We select a rectangle that bounds the target area by means of minimummaximum latitude and longitude;

The selected area is discretized into a grid map of cells, by using a step of meters. In practice, each of the cells represents a square of meters. Each cell is initialized with pairs.

Remembering that is geotagged (see Sec. II), we can associate each 3D point of to one cell of .

For each cell with associated at least one 3D point: (a) We compute the height as the weighted average of the coordinates of the 3D points that belong to such cell; (b) We compute the the exg index as the weighted average of the the exg indexes of the 3D points that belong to such cell, where for each point we have:
(1) with , and
the RGB components of the point. Both the averages use as weighting factor a circular, bivariate Gaussian distribution with standard deviation
: points with coordinates close to center of the cell get a higher weight.
IiiB Multimodal ldof
We generate from both the and the corresponding multimodal representations and . In the ideal case, with perfect geotags and no map deformations, a simple geotagged superimposition of the two maps should provide a perfect alignment: the ”flow“ that associates cells between the two maps should be zero. Unfortunately, in the real case, due to the inaccuracies of both the geotags and the 3D reconstruction, non zero, potentially large displacements are introduced in the associations. These offsets are locally consistent but not constant for each cell, due to the reconstruction errors. To estimate the offsets map, we employ a modified version of the cpm (cpm) framework described in [22]. cpm is a recent ldof system that provides cutting edge estimation results even in presence of very large displacements, and is more efficient than other stateoftheart methods with similar accuracy.
For efficiency, cpm looks for the best correspondences of some seeds that are refined by means of a dense, iterative neighborhood propagation: the seeds are a set of points regularly distributed within the image. Given two images and a collection of seeds at position , the goal of this framework is to determine the flow of each seed , where is the corresponding matching position in for the seed in . The flow computation for each seed is performed by a coarsetofine random search strategy by minimizing the cost function:
(2) 
where denotes the match cost between the patch centered at in and the patch centered in in . For a comprehensive description of the flow estimation pipeline, we refer the reader to [22].
Our goal is to use the cpm algorithm to compute the flow between and . To exploit the full information provided by our grid maps (see Sec. IIIA), we modified the cpm matching cost in order to take into account both the height and exg channels. We split the cost function in two terms:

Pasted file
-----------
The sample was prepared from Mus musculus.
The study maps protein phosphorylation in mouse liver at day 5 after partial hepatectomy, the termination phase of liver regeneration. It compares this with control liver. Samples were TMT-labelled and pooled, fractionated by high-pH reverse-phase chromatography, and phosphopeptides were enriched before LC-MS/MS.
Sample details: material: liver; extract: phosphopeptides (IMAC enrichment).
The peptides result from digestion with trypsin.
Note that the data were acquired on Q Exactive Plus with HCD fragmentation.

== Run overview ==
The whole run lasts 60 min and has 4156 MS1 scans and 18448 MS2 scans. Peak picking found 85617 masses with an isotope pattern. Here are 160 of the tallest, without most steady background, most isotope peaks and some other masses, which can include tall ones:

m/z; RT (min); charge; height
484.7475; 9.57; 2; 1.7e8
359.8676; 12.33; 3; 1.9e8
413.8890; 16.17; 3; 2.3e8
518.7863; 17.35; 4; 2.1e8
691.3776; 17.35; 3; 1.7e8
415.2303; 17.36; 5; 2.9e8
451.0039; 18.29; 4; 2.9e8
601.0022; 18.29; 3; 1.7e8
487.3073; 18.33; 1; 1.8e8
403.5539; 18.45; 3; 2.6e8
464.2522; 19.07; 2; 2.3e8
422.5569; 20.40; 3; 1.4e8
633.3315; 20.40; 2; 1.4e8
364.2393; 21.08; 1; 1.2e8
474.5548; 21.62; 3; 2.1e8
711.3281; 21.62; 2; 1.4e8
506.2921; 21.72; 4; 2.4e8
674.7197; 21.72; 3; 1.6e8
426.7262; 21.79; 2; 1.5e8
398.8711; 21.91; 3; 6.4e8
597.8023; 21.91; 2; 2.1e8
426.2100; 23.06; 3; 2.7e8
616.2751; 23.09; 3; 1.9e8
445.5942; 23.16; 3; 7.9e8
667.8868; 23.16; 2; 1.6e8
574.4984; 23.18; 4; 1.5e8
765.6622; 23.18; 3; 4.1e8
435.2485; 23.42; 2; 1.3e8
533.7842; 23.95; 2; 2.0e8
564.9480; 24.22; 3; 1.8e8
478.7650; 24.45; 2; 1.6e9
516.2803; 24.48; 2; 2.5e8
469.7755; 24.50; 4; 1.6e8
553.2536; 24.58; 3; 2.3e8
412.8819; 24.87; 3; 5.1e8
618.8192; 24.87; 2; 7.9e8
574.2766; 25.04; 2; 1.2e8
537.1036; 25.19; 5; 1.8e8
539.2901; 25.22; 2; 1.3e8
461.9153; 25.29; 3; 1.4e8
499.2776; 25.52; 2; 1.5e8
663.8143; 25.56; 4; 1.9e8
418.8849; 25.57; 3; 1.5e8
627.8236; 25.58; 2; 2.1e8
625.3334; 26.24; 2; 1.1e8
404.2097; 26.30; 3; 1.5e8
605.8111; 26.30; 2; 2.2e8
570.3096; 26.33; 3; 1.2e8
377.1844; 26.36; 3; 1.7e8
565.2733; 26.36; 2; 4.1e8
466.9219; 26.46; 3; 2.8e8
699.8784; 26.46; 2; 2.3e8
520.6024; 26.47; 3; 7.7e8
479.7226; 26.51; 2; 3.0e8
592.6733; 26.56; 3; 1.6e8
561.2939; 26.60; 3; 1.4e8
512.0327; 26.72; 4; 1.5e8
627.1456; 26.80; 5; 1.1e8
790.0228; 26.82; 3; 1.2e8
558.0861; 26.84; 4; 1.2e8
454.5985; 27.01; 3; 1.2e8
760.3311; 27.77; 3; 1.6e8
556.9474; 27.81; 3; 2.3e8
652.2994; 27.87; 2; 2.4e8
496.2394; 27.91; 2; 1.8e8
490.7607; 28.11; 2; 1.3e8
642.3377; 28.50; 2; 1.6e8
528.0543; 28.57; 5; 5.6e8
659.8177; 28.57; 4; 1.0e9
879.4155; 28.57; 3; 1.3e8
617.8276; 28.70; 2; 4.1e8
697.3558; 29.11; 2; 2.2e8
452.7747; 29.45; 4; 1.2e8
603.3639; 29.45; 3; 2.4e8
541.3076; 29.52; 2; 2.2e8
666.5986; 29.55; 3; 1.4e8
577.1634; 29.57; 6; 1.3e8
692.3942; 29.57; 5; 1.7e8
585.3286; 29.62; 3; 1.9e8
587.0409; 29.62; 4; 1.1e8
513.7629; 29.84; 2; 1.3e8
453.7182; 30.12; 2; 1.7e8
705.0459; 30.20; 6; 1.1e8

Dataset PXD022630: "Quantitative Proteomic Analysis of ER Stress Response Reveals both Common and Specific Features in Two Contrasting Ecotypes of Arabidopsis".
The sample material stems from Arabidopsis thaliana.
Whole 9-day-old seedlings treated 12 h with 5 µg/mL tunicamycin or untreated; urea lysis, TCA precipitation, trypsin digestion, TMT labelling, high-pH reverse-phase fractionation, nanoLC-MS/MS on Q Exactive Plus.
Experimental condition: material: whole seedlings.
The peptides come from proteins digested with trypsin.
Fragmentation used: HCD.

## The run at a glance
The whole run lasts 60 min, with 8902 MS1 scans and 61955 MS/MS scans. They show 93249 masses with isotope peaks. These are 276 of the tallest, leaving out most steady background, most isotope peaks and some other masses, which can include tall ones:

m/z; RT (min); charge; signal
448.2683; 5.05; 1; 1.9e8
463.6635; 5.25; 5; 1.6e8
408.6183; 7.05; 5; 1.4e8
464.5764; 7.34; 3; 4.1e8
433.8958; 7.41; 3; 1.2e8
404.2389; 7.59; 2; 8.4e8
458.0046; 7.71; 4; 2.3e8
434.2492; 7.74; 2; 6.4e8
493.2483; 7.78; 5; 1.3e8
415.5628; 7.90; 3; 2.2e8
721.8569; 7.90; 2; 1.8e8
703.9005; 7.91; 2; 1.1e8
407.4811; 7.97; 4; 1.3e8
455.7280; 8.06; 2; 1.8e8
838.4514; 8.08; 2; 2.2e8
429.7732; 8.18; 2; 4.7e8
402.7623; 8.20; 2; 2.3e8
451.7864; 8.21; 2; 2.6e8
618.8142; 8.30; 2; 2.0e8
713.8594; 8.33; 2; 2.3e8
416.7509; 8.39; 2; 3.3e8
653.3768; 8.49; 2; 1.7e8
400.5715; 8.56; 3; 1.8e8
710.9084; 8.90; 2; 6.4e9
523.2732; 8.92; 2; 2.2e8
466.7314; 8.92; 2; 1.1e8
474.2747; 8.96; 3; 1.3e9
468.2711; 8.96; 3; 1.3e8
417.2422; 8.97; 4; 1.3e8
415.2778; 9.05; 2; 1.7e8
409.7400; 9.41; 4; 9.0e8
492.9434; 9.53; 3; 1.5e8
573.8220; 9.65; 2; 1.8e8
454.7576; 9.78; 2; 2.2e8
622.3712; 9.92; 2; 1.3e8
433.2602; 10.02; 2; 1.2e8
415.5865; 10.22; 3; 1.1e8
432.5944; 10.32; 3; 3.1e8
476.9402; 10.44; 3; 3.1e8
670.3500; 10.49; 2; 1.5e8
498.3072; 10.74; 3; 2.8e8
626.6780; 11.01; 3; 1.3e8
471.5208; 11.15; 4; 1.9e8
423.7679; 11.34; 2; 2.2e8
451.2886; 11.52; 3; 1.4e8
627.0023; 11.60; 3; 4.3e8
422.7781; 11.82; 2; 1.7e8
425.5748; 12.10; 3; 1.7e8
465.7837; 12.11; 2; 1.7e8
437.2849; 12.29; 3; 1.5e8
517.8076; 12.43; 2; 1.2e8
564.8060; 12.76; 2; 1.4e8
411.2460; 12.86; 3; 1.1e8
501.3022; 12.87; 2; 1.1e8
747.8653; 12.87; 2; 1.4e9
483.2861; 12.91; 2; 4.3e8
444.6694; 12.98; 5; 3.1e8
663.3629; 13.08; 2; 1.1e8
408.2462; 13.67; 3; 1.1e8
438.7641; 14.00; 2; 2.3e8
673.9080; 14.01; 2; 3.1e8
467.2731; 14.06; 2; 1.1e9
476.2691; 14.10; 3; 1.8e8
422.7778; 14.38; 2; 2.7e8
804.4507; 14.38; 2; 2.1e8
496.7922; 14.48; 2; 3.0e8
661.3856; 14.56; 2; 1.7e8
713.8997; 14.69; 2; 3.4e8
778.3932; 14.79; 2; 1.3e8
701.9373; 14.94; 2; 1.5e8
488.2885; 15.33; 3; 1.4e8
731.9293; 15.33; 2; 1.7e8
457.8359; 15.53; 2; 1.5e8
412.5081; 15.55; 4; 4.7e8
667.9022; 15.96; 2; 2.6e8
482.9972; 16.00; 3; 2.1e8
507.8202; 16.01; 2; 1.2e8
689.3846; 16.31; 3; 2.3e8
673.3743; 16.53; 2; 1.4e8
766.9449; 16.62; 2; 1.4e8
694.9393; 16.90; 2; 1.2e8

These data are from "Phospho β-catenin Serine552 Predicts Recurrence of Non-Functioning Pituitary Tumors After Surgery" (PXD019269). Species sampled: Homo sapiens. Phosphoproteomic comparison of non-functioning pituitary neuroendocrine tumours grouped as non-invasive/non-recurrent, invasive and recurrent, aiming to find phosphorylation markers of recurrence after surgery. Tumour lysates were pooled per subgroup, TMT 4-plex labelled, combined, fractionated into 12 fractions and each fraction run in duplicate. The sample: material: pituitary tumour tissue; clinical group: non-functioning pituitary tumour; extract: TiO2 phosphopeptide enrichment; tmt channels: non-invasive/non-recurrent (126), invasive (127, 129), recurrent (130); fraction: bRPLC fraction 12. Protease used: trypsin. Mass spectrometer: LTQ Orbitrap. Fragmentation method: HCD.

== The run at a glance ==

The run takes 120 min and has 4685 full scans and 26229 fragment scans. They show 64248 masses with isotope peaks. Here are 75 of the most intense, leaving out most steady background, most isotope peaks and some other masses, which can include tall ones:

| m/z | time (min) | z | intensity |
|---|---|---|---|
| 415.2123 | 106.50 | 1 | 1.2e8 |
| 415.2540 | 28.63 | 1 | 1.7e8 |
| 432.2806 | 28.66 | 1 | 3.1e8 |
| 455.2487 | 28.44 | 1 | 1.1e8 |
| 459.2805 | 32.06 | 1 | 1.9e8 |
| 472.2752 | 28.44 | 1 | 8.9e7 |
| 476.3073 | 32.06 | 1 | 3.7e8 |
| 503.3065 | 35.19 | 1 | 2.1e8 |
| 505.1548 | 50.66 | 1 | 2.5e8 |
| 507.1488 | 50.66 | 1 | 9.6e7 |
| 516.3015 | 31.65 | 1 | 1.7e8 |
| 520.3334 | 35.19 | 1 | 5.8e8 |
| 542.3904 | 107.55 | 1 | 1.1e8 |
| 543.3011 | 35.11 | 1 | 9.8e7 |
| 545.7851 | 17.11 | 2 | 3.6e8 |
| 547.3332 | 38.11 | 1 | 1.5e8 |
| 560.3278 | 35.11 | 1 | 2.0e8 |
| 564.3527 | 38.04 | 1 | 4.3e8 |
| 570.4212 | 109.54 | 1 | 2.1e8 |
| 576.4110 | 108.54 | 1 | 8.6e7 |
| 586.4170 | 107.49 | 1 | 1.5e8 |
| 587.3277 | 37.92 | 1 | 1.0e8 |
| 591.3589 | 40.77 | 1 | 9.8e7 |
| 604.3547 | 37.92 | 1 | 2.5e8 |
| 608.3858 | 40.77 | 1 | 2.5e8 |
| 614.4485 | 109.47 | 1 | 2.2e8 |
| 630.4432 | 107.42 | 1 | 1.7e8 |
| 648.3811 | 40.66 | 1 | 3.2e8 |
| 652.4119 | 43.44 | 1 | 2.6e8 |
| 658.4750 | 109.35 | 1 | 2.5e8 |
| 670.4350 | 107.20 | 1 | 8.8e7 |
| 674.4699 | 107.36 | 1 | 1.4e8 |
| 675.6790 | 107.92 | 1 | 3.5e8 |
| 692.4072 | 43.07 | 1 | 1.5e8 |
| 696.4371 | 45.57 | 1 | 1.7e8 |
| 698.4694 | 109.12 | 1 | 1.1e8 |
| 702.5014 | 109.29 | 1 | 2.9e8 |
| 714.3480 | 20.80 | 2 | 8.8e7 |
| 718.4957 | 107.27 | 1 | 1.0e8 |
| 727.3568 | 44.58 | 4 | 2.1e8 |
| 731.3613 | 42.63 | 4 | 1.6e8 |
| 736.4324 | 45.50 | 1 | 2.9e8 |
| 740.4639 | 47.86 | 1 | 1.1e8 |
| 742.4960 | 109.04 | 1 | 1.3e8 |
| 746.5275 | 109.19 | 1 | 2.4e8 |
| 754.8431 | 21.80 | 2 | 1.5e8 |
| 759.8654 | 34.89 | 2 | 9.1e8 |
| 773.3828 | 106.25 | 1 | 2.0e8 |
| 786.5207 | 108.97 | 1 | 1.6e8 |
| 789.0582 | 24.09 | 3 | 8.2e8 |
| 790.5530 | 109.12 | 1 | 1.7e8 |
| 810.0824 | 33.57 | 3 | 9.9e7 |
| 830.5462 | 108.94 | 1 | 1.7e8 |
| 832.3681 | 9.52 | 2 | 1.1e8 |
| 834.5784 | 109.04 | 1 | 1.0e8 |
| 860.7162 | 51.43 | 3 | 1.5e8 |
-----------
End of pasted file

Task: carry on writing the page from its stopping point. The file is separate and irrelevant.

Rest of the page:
(3) 
is the DAISY [34] based match cost as in the original cpm algorithm: in our case the DAISY descriptors have been computed from the exg channel of and . is a match cost computed using the height channel.
We chose the fpfh (fpfh) [29] descriptor for this second term: the fpfh descriptors are robust multidimensional features
which describe the local geometry of a point cloud, in our case they are computed from the organized point cloud^{4}^{4}4An organized point cloud is a cloud that resembles a matrix like structure. generated from the height channel of and . The parameters and are the weighting factors of the two terms. As in [22], the patchbased matching cost is chosen to be the sum of the absolute difference over all the 128 and 32 dimensions of the DAISY and fpfh flows, respectively, at the matching points. The proposed cost function takes into account both the visual appearance and the local 3D structure of the plants.
Once we have computed the dense flow between and (Fig. 3, fourth column), we extract the largest set of coherent flows by employing a voting scheme inspired by the classical Hough transform with discretization step ; these flows define a set of pointtopoint matches that will be used to infer a preliminary alignment (Fig. 3, fifth column).
Iv NonRigid Registration
The estimation of the nonrigid transformation between the maps is addressed in two steps. A preliminary affine transformation is computed by solving a nonrigid registration problem with known pointtopoint correspondences. We compute by solving an optimization problem with cost function the sum of the squared distances between corresponding points (Fig. 3, sixth column):
(4) 
with , the cardinality of , and the rotation matrix and the translation vector, and is a scaling vector. To estimate the final registration, we firstly select from the input colored point clouds and two subsets, and , that includes only points that belong to vegetation. The selection is performed by using an exg based thresholding operator over and . This operation enhances the morphological information of the vegetation, while reducing the size of the point clouds to be registered. We finally estimate the target affine transformation by exploiting the cpd (cpd) [27] point set registration algorithm over the point clouds and , using as initial guess transformation.
V Experiments